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The Hearts of Heroes: the epidemiology of cardiac disease in the UK Armed Forces
  1. Andrew T Cox1,2,
  2. CJ Boos3 and
  3. S Sharma2
  1. 1Royal Centre for Defence Medicine, Birmingham, UK
  2. 2Department for Clinical Sciences, St George's University of London, London, UK
  3. 3Department of Cardiology, Poole Hospital NHS Foundation Trust, Poole, UK
  1. Correspondence to Maj Andrew T Cox, Royal Centre for Defence Medicine, Birmingham, B15 2SQ, UK; acox{at}doctors.org.uk

Abstract

When the general public look from the outside at the armed services, their impression is often one of earnest young men and women who are the pinnacle of physical fitness and health, and put their lives on the line for their country. There is usually sadness and respect for those killed on active operations, having put themselves in harm's way. Therefore, when the public discover that more than 1 in 10 deaths in the UK Armed Forces are due to cardiovascular disease, the air of sadness is invariably replaced with surprise and disbelief. These figures, while lower than those due to deaths in accidents, are approaching the numbers of those due to suicide in the armed services; yet deaths from cardiac disease are barely recognised by society, in spite of many of them being avoidable. This article reviews the epidemiology of cardiac disease in the UK Armed Forces, both in terms of morbidity and mortality. It outlines current understanding and gaps in the knowledge regarding the burden of cardiovascular disease in the military population. The particular demographics of the Armed Forces and its influence on cardiac disease burden are discussed. The role of inherited and congenital diseases in younger servicemen and women is highlighted, as is the trend that with increasing age, the burden of disease shifts to ischaemic heart disease, which becomes the dominant cause of both death and disability.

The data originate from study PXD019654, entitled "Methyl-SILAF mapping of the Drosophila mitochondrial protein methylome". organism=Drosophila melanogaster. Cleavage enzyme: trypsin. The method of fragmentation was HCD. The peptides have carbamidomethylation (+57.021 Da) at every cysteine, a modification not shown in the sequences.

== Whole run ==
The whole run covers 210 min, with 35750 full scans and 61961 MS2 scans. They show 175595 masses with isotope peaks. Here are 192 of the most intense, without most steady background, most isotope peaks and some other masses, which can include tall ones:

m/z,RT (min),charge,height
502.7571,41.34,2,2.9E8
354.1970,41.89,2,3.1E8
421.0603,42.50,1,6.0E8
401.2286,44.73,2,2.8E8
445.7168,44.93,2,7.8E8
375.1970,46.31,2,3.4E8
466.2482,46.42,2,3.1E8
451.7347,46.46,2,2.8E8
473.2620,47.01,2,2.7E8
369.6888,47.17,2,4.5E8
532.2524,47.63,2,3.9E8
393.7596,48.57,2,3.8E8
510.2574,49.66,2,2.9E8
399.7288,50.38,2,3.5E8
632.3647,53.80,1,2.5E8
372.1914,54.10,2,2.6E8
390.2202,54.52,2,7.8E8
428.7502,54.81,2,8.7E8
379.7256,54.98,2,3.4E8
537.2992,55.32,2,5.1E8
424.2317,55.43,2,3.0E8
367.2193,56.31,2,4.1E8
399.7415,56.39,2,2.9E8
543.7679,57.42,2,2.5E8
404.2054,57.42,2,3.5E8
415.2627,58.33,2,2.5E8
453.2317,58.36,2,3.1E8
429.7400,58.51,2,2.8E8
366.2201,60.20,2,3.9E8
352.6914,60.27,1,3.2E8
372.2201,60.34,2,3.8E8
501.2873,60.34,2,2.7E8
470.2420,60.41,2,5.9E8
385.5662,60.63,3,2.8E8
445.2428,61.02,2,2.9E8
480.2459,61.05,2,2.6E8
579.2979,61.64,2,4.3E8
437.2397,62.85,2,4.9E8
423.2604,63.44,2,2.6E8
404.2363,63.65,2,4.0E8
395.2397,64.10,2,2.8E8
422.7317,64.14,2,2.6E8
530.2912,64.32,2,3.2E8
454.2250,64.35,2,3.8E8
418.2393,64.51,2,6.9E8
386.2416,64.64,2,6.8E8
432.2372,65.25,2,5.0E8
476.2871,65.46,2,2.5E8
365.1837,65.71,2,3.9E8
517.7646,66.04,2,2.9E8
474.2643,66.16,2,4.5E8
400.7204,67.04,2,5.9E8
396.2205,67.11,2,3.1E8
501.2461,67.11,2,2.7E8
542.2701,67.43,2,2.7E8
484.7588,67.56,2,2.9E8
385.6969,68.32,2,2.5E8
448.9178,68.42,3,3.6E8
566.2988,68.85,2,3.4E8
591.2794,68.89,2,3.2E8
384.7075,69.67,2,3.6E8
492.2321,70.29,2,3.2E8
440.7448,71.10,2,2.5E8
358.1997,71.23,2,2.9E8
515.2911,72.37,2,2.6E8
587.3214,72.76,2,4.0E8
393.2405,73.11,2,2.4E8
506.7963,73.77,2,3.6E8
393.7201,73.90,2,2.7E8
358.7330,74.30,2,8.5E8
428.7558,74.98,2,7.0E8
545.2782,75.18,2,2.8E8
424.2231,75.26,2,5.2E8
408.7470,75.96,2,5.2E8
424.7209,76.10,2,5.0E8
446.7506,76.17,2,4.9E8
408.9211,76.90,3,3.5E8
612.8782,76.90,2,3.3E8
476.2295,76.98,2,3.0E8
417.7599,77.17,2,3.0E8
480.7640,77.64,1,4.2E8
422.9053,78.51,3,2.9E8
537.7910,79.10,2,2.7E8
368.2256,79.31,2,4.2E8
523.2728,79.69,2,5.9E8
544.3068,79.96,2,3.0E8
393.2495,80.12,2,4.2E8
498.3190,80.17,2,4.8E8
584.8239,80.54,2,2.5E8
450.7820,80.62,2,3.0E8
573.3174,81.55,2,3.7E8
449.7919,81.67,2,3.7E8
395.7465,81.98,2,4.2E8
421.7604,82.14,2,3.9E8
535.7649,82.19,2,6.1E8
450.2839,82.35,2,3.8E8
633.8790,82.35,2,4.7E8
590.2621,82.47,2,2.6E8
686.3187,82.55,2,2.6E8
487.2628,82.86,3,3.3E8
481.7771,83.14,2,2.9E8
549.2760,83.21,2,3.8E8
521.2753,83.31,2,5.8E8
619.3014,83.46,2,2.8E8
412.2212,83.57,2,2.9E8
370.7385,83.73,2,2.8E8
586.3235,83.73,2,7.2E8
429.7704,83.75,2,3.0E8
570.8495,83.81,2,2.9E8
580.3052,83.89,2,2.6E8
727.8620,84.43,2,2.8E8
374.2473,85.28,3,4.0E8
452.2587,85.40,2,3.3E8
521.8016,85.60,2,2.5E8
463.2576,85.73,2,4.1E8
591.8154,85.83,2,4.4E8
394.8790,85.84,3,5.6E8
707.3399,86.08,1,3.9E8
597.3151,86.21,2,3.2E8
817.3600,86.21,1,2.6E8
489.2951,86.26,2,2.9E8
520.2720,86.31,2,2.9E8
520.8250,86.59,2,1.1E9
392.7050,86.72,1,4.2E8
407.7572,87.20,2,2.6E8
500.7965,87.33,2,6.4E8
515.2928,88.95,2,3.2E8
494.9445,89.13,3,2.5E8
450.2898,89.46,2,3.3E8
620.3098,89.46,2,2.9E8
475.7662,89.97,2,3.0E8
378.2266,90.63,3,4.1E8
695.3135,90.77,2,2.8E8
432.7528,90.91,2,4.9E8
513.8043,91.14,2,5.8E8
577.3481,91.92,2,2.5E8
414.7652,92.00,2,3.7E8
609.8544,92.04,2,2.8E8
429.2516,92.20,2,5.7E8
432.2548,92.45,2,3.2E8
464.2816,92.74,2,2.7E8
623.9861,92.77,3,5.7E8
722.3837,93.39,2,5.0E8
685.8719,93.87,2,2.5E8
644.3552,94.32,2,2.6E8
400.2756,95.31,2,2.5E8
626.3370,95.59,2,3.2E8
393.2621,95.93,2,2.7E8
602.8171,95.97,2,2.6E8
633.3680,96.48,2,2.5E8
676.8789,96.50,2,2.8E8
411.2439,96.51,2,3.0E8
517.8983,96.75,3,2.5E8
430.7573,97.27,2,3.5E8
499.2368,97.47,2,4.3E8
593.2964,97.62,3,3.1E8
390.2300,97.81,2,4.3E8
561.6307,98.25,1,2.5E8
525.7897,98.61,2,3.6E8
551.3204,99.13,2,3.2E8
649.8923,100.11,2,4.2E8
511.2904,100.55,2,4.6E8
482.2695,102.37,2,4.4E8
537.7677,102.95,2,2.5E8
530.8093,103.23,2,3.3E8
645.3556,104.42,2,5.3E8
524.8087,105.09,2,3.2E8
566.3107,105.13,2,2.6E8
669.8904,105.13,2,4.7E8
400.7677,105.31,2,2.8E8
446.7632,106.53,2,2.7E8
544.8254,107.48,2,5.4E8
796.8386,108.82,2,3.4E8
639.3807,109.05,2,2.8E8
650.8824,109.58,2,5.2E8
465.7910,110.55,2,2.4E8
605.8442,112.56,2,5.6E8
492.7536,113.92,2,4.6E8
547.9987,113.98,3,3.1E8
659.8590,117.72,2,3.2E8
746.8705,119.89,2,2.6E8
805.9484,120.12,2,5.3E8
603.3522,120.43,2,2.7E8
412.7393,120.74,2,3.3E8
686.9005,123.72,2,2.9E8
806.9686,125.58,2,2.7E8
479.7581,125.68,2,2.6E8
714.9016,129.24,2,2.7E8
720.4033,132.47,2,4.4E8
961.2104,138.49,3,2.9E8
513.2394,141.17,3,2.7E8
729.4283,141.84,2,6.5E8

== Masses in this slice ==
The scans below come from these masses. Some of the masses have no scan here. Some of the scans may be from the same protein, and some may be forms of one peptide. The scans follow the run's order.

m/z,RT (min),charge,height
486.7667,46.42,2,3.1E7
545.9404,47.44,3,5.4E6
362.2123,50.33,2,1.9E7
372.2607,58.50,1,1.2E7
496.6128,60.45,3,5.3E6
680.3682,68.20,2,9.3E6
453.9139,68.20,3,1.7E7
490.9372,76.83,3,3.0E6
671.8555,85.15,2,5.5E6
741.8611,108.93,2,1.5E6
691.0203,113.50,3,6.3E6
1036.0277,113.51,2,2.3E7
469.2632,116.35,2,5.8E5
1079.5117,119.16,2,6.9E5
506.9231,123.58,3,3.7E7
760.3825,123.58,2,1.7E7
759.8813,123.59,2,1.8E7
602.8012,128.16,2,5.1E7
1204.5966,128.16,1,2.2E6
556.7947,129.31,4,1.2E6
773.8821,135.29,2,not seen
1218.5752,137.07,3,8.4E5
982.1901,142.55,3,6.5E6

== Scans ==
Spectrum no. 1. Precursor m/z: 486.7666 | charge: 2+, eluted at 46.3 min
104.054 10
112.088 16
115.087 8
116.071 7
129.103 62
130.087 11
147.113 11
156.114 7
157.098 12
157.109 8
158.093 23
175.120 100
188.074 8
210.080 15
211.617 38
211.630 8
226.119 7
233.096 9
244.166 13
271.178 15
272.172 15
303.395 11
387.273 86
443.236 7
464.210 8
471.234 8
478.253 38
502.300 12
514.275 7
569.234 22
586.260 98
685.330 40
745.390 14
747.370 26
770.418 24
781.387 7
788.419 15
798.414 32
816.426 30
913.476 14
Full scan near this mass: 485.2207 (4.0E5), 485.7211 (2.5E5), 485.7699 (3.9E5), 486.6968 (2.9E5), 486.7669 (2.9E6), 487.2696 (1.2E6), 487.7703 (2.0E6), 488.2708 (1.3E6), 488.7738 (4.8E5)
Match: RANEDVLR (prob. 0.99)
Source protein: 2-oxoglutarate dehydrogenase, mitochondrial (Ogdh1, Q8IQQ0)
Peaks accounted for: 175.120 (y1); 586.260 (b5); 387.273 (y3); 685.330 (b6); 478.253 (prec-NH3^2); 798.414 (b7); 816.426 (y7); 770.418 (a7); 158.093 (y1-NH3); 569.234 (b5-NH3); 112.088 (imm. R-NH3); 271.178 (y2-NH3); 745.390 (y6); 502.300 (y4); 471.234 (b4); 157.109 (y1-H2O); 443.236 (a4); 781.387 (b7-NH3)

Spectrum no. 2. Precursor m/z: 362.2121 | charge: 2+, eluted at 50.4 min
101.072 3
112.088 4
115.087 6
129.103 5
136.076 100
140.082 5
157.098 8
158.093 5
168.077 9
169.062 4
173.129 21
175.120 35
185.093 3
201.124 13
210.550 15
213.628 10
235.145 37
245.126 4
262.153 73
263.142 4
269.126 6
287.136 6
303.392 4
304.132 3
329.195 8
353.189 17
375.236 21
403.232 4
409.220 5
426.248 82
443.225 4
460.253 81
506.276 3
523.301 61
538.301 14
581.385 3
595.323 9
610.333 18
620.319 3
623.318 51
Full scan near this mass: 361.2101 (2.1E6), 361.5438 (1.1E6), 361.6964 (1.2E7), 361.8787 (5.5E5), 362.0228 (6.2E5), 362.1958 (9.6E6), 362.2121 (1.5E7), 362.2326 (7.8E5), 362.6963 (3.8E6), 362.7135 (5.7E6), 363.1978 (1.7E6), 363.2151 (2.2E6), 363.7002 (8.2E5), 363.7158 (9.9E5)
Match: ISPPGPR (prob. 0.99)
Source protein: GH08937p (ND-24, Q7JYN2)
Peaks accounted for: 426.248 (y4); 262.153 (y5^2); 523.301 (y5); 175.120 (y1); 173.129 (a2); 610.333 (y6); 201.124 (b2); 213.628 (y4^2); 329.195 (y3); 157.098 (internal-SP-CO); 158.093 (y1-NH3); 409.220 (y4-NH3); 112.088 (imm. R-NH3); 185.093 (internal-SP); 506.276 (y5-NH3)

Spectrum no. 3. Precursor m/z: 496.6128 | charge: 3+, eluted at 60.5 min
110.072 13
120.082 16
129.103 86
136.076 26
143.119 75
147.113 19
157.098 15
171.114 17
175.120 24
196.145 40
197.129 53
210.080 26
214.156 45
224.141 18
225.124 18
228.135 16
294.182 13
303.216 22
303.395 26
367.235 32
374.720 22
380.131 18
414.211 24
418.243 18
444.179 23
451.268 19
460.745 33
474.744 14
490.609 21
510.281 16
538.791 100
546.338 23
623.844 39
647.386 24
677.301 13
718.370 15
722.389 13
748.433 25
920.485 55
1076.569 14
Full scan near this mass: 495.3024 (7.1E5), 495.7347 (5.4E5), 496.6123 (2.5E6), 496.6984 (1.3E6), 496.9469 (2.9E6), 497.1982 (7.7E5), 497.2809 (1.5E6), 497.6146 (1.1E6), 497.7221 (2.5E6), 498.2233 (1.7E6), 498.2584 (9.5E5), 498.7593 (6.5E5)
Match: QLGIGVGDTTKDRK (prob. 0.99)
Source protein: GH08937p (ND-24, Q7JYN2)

• Received June 26, 2015.
  • Accepted June 27, 2015.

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  • Received June 26, 2015.
  • Accepted June 27, 2015.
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